In France, the government-owned public broadcaster, France Télévisions selected HbbTV for its interactive news, sports and weather service, and plans to add catch-up TV and social media sharing capability.International French news channel France 24 has announced that it will launch an HbbTV interactive news service in 2012 via the Astra 19.2°E satellites, with support from Orange and SES.
In November 2011 Spain's Ministry of Industry approved a document signed by 54 companies adopting the HbbTV standard and broadcasters, Mediaset España, Canal+ and Telefónica have run pilot services.
The first tests of HbbTV services in Poland were started by TVN in March 2012.
In the UK, most broadcasters have not adopted the HbbTV standard but Freesat, the free-to-air satellite TV service broadcast via Astra 28.2°E, has revealed that the second generation "G2" specification for Freesat receivers will use HbbTV, to take advantage of the digital TV chipsets being developed for that standard (but retaining MHEG-5 compatibility of the first generation Freesat receivers). While the Digital TV Group approved D-book 7, a detailed interoperability specification between digital terrestrial television and HbbTV based products and services.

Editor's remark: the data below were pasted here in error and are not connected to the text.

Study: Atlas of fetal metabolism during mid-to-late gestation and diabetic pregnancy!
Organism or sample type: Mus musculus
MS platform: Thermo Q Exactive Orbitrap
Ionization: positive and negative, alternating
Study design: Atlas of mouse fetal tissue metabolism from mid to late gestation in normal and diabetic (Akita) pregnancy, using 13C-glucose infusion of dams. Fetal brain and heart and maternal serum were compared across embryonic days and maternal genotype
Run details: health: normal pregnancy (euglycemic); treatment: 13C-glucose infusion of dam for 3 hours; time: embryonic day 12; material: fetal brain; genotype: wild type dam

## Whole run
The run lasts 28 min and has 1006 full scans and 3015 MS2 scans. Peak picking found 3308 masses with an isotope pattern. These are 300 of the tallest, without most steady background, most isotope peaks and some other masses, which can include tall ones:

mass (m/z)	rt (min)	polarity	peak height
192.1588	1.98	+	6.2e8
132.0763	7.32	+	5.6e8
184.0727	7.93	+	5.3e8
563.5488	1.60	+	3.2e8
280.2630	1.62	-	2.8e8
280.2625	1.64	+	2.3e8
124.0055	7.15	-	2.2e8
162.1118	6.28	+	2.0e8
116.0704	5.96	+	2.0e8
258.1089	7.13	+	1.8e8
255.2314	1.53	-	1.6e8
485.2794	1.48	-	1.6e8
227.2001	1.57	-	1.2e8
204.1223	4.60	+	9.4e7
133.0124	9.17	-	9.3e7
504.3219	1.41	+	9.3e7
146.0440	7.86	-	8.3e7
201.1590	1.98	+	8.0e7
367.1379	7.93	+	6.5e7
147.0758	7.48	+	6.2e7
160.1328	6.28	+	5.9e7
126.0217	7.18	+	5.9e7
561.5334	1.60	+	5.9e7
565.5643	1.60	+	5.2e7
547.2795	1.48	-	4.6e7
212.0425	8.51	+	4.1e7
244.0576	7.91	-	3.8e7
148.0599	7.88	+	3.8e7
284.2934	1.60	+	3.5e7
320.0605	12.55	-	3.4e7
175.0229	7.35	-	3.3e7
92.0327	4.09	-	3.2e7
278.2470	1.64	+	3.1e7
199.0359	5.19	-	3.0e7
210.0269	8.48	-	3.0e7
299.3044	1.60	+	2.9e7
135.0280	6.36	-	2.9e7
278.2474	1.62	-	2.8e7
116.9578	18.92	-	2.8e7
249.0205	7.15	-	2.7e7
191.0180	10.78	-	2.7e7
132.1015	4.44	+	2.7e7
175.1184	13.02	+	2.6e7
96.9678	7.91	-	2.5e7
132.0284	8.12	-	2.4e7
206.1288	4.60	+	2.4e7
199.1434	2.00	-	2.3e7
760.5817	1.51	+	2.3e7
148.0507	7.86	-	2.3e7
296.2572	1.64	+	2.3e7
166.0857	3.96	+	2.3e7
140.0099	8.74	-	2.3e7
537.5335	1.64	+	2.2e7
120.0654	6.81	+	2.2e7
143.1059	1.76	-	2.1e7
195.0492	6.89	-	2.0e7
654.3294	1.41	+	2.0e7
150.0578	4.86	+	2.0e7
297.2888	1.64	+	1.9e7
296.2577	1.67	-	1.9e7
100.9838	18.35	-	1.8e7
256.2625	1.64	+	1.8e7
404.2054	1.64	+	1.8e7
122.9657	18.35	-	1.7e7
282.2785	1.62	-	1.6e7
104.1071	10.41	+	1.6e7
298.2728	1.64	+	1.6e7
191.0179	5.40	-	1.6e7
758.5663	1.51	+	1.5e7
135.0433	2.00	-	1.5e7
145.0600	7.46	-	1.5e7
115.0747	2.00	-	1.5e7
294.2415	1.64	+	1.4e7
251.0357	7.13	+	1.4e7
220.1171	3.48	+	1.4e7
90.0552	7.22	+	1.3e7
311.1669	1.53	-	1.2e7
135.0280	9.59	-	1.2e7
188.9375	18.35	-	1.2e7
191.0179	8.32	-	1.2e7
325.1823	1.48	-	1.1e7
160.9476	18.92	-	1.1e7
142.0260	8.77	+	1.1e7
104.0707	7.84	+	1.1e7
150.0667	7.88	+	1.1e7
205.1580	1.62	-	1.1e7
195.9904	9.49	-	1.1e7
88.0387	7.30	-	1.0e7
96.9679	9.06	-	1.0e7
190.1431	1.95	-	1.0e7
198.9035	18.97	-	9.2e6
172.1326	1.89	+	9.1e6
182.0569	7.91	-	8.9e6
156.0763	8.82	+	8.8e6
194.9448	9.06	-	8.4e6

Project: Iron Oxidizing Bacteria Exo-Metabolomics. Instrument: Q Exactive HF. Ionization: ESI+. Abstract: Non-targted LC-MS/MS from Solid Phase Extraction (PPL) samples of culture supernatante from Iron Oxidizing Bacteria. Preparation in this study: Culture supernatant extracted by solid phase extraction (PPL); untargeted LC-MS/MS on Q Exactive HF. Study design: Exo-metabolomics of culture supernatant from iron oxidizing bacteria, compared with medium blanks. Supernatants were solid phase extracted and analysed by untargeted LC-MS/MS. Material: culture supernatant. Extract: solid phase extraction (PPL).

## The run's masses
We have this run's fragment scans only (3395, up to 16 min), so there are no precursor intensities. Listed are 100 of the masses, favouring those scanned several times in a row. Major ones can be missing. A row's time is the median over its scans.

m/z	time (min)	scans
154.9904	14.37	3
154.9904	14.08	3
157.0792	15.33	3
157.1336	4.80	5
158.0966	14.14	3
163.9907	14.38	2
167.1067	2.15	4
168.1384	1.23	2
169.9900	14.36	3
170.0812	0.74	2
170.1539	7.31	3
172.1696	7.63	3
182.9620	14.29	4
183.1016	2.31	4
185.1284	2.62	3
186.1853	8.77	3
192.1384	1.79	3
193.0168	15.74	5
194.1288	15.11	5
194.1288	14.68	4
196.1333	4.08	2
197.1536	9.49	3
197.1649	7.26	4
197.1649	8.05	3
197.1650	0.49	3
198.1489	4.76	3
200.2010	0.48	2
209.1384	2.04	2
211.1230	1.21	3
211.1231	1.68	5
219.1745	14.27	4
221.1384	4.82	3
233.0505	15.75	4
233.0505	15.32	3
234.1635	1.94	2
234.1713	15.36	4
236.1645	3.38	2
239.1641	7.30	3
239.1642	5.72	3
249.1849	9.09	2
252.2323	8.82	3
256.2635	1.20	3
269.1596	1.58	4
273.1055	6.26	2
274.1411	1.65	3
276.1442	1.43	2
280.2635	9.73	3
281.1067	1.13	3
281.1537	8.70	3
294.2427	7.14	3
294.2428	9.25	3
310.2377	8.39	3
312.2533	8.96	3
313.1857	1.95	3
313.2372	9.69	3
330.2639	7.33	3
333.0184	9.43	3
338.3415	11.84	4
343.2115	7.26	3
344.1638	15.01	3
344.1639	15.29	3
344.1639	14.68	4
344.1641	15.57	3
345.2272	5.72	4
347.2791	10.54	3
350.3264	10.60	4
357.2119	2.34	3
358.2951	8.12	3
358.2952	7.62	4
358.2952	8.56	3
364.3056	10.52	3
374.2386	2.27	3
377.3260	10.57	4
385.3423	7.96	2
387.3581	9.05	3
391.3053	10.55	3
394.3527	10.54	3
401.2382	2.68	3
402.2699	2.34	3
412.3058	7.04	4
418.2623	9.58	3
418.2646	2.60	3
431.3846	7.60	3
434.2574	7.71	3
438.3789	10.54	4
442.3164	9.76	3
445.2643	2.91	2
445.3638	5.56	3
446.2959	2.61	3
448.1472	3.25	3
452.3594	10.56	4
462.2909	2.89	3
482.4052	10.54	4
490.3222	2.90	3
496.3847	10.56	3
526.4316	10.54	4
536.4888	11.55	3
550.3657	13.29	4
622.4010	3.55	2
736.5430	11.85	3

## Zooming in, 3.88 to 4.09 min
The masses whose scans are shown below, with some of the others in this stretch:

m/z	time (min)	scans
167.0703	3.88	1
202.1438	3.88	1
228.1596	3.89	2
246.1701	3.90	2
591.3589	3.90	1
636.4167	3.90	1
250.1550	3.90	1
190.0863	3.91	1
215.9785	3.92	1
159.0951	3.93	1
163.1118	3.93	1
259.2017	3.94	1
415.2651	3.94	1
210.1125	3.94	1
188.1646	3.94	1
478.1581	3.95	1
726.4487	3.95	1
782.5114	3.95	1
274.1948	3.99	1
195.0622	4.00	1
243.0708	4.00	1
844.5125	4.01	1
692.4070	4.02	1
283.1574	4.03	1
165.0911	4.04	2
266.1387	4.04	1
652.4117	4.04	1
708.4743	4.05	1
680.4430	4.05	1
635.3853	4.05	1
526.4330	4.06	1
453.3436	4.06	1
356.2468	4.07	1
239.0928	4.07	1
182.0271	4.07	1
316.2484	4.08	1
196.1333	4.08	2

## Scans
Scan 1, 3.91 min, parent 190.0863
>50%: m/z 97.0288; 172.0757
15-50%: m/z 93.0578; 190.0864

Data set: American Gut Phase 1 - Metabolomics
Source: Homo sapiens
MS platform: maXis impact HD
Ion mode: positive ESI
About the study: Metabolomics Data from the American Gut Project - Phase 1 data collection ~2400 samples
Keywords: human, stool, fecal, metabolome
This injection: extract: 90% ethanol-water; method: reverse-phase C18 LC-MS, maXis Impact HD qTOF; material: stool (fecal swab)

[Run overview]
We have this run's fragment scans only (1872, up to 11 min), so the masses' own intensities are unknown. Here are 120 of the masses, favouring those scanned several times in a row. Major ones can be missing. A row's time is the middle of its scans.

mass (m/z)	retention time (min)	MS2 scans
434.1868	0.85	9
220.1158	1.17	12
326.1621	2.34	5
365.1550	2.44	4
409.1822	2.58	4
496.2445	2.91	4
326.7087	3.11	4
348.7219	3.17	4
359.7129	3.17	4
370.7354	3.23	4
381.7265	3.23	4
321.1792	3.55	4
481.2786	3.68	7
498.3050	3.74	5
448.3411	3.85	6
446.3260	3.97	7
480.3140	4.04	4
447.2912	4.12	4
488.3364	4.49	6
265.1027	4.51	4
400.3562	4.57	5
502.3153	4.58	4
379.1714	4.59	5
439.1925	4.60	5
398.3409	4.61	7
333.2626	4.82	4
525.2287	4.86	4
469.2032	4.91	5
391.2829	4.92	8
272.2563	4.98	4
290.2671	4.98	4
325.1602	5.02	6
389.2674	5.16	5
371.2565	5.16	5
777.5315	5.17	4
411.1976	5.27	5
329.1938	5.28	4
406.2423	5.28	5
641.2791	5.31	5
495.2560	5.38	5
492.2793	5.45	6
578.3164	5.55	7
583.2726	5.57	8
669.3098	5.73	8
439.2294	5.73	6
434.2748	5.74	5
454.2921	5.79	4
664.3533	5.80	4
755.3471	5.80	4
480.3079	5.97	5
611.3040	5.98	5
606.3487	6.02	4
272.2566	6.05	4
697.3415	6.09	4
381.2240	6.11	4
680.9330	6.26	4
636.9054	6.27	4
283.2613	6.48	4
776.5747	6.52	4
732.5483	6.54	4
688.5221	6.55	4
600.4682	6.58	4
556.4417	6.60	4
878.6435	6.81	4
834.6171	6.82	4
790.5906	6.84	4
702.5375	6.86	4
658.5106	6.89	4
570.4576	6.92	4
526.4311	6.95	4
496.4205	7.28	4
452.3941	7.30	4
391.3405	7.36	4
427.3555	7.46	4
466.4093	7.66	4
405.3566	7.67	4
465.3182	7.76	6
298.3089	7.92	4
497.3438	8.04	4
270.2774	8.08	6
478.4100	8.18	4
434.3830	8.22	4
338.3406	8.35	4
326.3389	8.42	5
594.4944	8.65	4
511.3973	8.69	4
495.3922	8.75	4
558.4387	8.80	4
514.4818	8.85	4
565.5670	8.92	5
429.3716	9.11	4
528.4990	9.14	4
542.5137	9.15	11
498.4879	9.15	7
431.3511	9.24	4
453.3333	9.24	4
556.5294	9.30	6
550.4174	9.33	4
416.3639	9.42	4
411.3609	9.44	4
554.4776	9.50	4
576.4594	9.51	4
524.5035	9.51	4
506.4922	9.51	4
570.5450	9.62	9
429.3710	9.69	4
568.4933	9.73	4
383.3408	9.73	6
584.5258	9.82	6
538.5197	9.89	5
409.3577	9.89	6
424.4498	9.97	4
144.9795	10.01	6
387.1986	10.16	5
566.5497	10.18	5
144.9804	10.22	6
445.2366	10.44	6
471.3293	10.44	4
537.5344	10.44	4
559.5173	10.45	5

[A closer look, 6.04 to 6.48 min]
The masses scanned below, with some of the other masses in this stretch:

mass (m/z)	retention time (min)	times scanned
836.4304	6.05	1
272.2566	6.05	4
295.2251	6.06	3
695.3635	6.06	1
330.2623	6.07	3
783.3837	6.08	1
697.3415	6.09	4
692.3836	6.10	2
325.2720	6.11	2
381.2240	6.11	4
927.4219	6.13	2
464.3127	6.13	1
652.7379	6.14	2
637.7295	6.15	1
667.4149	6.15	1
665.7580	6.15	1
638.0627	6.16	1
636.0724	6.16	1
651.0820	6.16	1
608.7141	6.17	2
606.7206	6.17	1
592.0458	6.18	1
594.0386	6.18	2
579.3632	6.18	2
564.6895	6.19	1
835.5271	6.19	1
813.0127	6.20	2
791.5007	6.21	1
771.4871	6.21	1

In Nordic region (Denmark, Finland, Iceland, Norway and Sweden including Ireland) the NorDig standardization forum has adopted the HbbTV specification which replaces DVB-MHP as the common API for hybrid digital receivers. In Finland the national HDTV Forum will adopt the NorDig Unified Specification for Hybrid Services. The members of HDTV Forum see the HbbTV specification having a wide market acceptance supporting wide range of TV applications and new hybrid services. First HbbTV compatible receivers are expected to be available for consumers before Summer 2012.
In Switzerland the first HbbTV service, which is called RTS+, was launched on March 5 2013 on SRG SSR french speaking channels RTSun HD and RTSdeux HD. The service was developed by SwissTXT.
HbbTV also caught interest in the US, Argentina, Australia, Japan, China (which is conducting a trial) and Malaysia (where DVB-T2 broadcasting will soon start).